Donetsk Don’t Tell

By Justin Shea

The American media has been in a frenzy due to criminal charges against Paul Manafort, President Trump’s former campaign chairman, that were recently announced. Along with this, there is strong evidence suggesting that the Trump campaign was in contact with Russian officials prior to the release of the hacked DNC emails. While these revelations are new and exciting, I’m certain that within the next month or so another story will surface regarding Russia-Trump collusion and larger Russian interference in the election. And again, Rachel Maddow will laugh in disbelief as Tucker Carlson avoids the topic to rant about how child labour laws are political correctness taken a step too far. But in these trying times it is important to remember America is not the only country that has suffered from the heavy hand of Russian interference. Nay, we must do the uncommon thing and begin to think in more euro- centric terms.

A civil war is raging on in Eastern Ukraine; with Russian backed separatist movements fighting against government forces in the Donbass region. Political unrest began in Ukraine in 2013 when the EU offered them an association agreement. The pro-Russian president; Viktor Yanukovich, scoffed at the offer to sit at the cool kid’s table and instead turned to that weird kid in the corner (Putin) who everyone thinks will shoot up the school one day (definitely Putin). This led to large pro-EU protests in Kiev which eventually forced Yanukovich out of office and the country. In turn this led to pro- Russian autonomous groups in the eastern portion of the country attempting to secede (because hey, South Carolina tried it). Russia began to back these groups financially as well as providing them with military arms. As of current, the autonomous groups hold vast swaths of territory in the eastern most part of Ukraine, and two quasi-states have been established; the Donetsk People’s Republic, and the Luhansk People’s Republic. Any cease fire agreements put into place have been routinely violated, with the OSCE (Organization for Security and Cooperation in Europe) documenting between 1,000 and 1,500 violations per night. (That’s almost equivalent to the number of people who are violated at an Ohio State frat house in a week!). With all this action how is it that seemingly no major news outlets have been talking about it?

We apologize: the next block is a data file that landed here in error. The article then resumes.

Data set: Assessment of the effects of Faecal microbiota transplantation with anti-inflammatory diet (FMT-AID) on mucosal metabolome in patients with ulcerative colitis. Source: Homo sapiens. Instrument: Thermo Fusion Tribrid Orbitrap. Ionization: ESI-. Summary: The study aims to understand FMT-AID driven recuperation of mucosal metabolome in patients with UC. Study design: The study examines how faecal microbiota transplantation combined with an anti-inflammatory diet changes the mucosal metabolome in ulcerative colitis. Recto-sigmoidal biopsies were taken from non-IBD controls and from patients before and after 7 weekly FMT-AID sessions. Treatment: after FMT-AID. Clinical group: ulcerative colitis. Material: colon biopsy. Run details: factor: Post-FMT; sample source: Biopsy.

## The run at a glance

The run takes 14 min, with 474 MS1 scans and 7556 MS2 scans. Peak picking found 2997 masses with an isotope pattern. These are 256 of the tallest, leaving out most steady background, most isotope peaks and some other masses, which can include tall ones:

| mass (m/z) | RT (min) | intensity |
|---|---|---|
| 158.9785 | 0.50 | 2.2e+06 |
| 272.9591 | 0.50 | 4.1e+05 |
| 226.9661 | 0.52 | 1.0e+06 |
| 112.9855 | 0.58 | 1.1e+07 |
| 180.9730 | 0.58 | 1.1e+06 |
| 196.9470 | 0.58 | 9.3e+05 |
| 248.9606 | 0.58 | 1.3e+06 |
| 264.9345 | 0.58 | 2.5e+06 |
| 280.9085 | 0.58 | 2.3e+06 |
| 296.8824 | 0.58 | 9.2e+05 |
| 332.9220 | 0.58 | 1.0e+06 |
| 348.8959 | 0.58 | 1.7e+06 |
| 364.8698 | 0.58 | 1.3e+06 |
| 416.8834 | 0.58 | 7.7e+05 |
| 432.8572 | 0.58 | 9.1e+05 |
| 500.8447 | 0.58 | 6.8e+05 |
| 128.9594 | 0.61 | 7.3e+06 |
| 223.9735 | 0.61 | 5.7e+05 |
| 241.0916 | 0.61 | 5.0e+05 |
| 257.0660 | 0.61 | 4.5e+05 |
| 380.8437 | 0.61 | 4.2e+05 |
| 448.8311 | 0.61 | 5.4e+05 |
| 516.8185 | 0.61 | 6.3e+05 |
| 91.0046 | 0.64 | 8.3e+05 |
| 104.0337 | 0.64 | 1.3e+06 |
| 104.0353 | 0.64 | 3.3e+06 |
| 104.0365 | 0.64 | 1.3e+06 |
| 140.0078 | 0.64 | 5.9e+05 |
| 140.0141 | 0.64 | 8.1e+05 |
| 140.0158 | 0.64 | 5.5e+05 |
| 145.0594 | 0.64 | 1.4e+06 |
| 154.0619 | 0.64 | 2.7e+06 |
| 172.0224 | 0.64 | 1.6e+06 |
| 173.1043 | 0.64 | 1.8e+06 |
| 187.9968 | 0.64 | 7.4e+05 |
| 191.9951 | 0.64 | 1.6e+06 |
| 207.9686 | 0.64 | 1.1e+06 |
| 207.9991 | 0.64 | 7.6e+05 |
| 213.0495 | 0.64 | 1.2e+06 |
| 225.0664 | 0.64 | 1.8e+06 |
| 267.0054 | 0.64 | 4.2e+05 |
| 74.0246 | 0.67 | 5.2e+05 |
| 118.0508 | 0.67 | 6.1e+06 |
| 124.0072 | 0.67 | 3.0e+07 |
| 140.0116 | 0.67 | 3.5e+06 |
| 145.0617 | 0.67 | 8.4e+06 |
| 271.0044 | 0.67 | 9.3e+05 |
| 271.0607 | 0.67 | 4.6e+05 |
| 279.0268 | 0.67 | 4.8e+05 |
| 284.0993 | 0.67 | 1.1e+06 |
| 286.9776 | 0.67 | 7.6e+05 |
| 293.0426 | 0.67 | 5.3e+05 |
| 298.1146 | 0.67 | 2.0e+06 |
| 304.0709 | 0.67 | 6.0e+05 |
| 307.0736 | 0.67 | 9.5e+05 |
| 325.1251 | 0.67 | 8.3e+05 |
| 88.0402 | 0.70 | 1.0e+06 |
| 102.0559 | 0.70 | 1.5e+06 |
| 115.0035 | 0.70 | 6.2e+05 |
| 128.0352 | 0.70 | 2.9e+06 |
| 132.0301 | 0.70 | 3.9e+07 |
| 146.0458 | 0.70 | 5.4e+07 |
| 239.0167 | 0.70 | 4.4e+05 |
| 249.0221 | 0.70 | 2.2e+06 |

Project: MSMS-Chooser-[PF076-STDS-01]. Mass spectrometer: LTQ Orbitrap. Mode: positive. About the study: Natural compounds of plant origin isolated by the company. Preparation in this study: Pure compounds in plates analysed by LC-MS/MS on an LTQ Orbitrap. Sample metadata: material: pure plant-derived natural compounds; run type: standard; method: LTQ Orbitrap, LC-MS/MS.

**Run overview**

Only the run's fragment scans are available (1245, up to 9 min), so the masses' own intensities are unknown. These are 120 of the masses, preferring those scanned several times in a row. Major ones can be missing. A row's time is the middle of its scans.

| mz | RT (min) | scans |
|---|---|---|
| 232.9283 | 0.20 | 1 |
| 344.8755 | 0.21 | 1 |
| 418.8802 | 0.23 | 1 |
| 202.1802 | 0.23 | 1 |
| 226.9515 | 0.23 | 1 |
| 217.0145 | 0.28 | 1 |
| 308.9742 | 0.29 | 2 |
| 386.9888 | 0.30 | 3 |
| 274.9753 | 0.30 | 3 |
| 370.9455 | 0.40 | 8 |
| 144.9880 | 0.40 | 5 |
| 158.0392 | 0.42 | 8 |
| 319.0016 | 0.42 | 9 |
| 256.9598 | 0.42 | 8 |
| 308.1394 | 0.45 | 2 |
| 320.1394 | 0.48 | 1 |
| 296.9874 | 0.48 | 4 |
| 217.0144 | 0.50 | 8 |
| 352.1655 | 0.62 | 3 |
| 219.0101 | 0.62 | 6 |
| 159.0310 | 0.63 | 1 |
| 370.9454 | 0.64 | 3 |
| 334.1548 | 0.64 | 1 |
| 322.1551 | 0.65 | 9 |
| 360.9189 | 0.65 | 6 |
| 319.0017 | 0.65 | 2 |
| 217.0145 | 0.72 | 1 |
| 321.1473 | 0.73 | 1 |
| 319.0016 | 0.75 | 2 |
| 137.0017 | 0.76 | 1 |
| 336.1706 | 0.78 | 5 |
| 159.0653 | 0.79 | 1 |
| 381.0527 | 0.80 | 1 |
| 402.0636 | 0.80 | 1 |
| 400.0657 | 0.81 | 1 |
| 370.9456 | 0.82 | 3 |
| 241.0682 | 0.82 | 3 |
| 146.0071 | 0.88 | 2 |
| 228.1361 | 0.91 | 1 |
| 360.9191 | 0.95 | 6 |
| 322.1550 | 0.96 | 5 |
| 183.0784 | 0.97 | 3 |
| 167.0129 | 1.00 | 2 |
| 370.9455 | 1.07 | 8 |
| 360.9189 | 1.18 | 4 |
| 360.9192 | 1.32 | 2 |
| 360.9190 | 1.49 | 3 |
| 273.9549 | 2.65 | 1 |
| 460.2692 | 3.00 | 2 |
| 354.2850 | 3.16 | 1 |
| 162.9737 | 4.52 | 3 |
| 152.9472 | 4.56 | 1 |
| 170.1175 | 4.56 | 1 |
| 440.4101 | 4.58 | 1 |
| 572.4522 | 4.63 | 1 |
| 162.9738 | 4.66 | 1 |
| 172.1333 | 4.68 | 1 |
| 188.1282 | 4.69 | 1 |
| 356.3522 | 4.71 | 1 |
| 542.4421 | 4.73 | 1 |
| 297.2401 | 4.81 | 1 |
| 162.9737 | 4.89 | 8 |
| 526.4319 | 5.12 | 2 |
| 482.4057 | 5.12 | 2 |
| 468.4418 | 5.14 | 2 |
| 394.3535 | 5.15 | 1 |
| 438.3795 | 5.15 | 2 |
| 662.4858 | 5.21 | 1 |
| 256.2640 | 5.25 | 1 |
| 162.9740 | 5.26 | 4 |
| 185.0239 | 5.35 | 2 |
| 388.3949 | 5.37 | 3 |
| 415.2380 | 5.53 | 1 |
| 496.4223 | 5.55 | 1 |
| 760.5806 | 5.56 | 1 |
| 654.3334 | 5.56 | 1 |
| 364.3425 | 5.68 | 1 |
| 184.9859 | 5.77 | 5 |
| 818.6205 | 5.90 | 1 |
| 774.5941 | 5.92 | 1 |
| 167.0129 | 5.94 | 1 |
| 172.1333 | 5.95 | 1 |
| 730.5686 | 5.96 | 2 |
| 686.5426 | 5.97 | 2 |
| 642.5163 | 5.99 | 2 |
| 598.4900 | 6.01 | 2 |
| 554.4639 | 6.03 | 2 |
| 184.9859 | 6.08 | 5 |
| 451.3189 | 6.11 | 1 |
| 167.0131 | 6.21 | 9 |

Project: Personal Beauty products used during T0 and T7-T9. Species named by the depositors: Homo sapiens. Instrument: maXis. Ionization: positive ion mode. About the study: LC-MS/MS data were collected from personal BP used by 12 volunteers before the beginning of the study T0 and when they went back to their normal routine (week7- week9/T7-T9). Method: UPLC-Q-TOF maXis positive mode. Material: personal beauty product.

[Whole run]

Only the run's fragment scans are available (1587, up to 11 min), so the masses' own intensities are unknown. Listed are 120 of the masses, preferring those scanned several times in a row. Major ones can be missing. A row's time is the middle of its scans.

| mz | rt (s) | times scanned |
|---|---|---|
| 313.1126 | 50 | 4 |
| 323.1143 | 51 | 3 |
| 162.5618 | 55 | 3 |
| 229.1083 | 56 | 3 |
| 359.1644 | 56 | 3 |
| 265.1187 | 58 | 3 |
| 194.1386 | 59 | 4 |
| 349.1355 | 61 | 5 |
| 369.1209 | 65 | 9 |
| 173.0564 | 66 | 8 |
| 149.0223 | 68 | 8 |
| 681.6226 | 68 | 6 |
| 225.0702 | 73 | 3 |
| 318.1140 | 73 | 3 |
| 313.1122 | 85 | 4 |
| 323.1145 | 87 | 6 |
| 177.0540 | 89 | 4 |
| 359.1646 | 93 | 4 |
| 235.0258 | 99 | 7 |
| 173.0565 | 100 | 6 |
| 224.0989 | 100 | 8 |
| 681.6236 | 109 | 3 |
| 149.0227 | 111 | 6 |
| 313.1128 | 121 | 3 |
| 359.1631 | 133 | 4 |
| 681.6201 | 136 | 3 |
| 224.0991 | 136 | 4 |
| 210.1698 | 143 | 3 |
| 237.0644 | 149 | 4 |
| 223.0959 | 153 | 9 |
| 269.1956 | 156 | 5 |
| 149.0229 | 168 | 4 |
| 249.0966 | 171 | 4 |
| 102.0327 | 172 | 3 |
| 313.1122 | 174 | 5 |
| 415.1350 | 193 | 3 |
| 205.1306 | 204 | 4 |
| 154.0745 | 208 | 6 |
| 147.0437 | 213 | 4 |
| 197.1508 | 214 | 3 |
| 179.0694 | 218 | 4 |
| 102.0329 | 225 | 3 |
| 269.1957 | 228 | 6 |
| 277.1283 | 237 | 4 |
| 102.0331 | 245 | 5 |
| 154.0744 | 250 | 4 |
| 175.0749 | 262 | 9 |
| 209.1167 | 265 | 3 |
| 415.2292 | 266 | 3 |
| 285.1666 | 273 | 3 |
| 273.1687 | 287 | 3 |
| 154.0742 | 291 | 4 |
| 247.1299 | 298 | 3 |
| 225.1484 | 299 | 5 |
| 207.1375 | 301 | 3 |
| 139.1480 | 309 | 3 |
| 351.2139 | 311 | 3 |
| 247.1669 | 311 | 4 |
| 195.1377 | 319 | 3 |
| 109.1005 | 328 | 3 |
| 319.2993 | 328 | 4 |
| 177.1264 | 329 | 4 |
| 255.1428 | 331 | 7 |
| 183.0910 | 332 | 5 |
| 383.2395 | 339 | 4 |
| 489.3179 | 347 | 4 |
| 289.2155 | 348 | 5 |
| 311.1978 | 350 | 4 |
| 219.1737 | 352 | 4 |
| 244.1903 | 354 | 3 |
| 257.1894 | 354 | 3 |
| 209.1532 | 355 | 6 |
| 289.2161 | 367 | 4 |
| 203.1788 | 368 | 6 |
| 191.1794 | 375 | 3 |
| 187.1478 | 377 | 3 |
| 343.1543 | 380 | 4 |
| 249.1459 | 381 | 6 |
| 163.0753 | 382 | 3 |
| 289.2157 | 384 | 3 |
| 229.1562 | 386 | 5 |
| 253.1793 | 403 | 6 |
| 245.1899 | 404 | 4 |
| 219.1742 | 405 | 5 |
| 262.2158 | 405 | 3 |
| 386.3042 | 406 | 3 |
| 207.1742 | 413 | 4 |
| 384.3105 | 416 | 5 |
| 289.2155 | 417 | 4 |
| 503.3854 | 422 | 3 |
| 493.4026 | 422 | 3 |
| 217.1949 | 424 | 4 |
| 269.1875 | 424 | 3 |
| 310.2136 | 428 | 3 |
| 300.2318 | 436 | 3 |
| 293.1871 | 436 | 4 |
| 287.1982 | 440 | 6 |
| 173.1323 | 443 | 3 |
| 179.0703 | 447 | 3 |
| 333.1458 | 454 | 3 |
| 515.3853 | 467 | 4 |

It is not rare to hear that there is a conflict transpiring somewhere in the world that is seldom spoken of by the United States Media. Yemen; sure. Democratic Republic of Congo; probably. But this is different. Europeans are fighting and dying in this war. Eastern Europeans, or, as some may say, the lesser Europeans, but Europeans nonetheless.

So how has the international community let this bloody war drag along since 2014? In short; dumbass policies for the Donbass region. In long; it is actually due to a complex web of geo-strategic maneuvering and jousting on the parts of Russia, NATO, and the EU. Russia is incredibly afraid of EU and NATO “double enlargement” into their near abroad, and rightfully so. If I was forced to take a pill advertised to guarantee double enlargement I would be horrified by the possible ramifications as well. And the double enlargement pill has been sitting in front of Putin for a long time now. Since the fall of the Soviet Union nine countries have gained NATO membership (not including East Germany), and three of those share a border with Russia. Along with this two more countries that share a border with Russia, Georgia and Ukraine, are being considered for membership. Seeing as NATO is largely a military alliance it makes sense that Putin would not want any more countries near Russia to join, and prolonging the conflict in Ukraine is a way to guarantee this. (I feel as though I have already been juvenile enough when regarding double enlargement so I shall politely pass up the opportunity to make jokes regarding the word prolonging). This is because Article 5 of the NATO treaty states that an attack against one member country will invoke a response from all member countries, and most member countries of NATO do not want to fight a war with Russia. So if Ukraine is perpetually under attack from Russia, it is unlikely that they will be granted entrance into the organization. The same theory stands with Georgia and the South Ossetia region but thats not in Europe so…….

In response to Russian actions in Ukraine the EU and the US have slapped on… SANCTIONS! Happy birthday there Vlad! Why don’t you take a healthy dose of some good ole’ bald eagle, U S of A sanctions!!!!!!!! The United States loves sanctions. The American government hands out sanctions like Kenya cranks out world class marathoners. Iran has a nuclear program? Sanctions. Who won gold in the 2016 olympic marathon race? Eliud Kipchoge from Kenya. Iran is complying with the nuclear deal but, hey, they’re still Iran? Let’s freeze some assets with more sanctions. To their credit the sanctions have done some damage to the Russian economy. There is evidence to suggest that due to the sanctions Russia has had trouble subsidizing the Belarusian government and economy. But I am almost 100% certain that the goal of these sanctions was not to topple the Belarusian government. Belarus is simply not that important. I bet only a handful of people know who the current leader of Belarus is and they’re all related to him (I assume its a him, I didn’t want anything having to do with Belarus in my search history).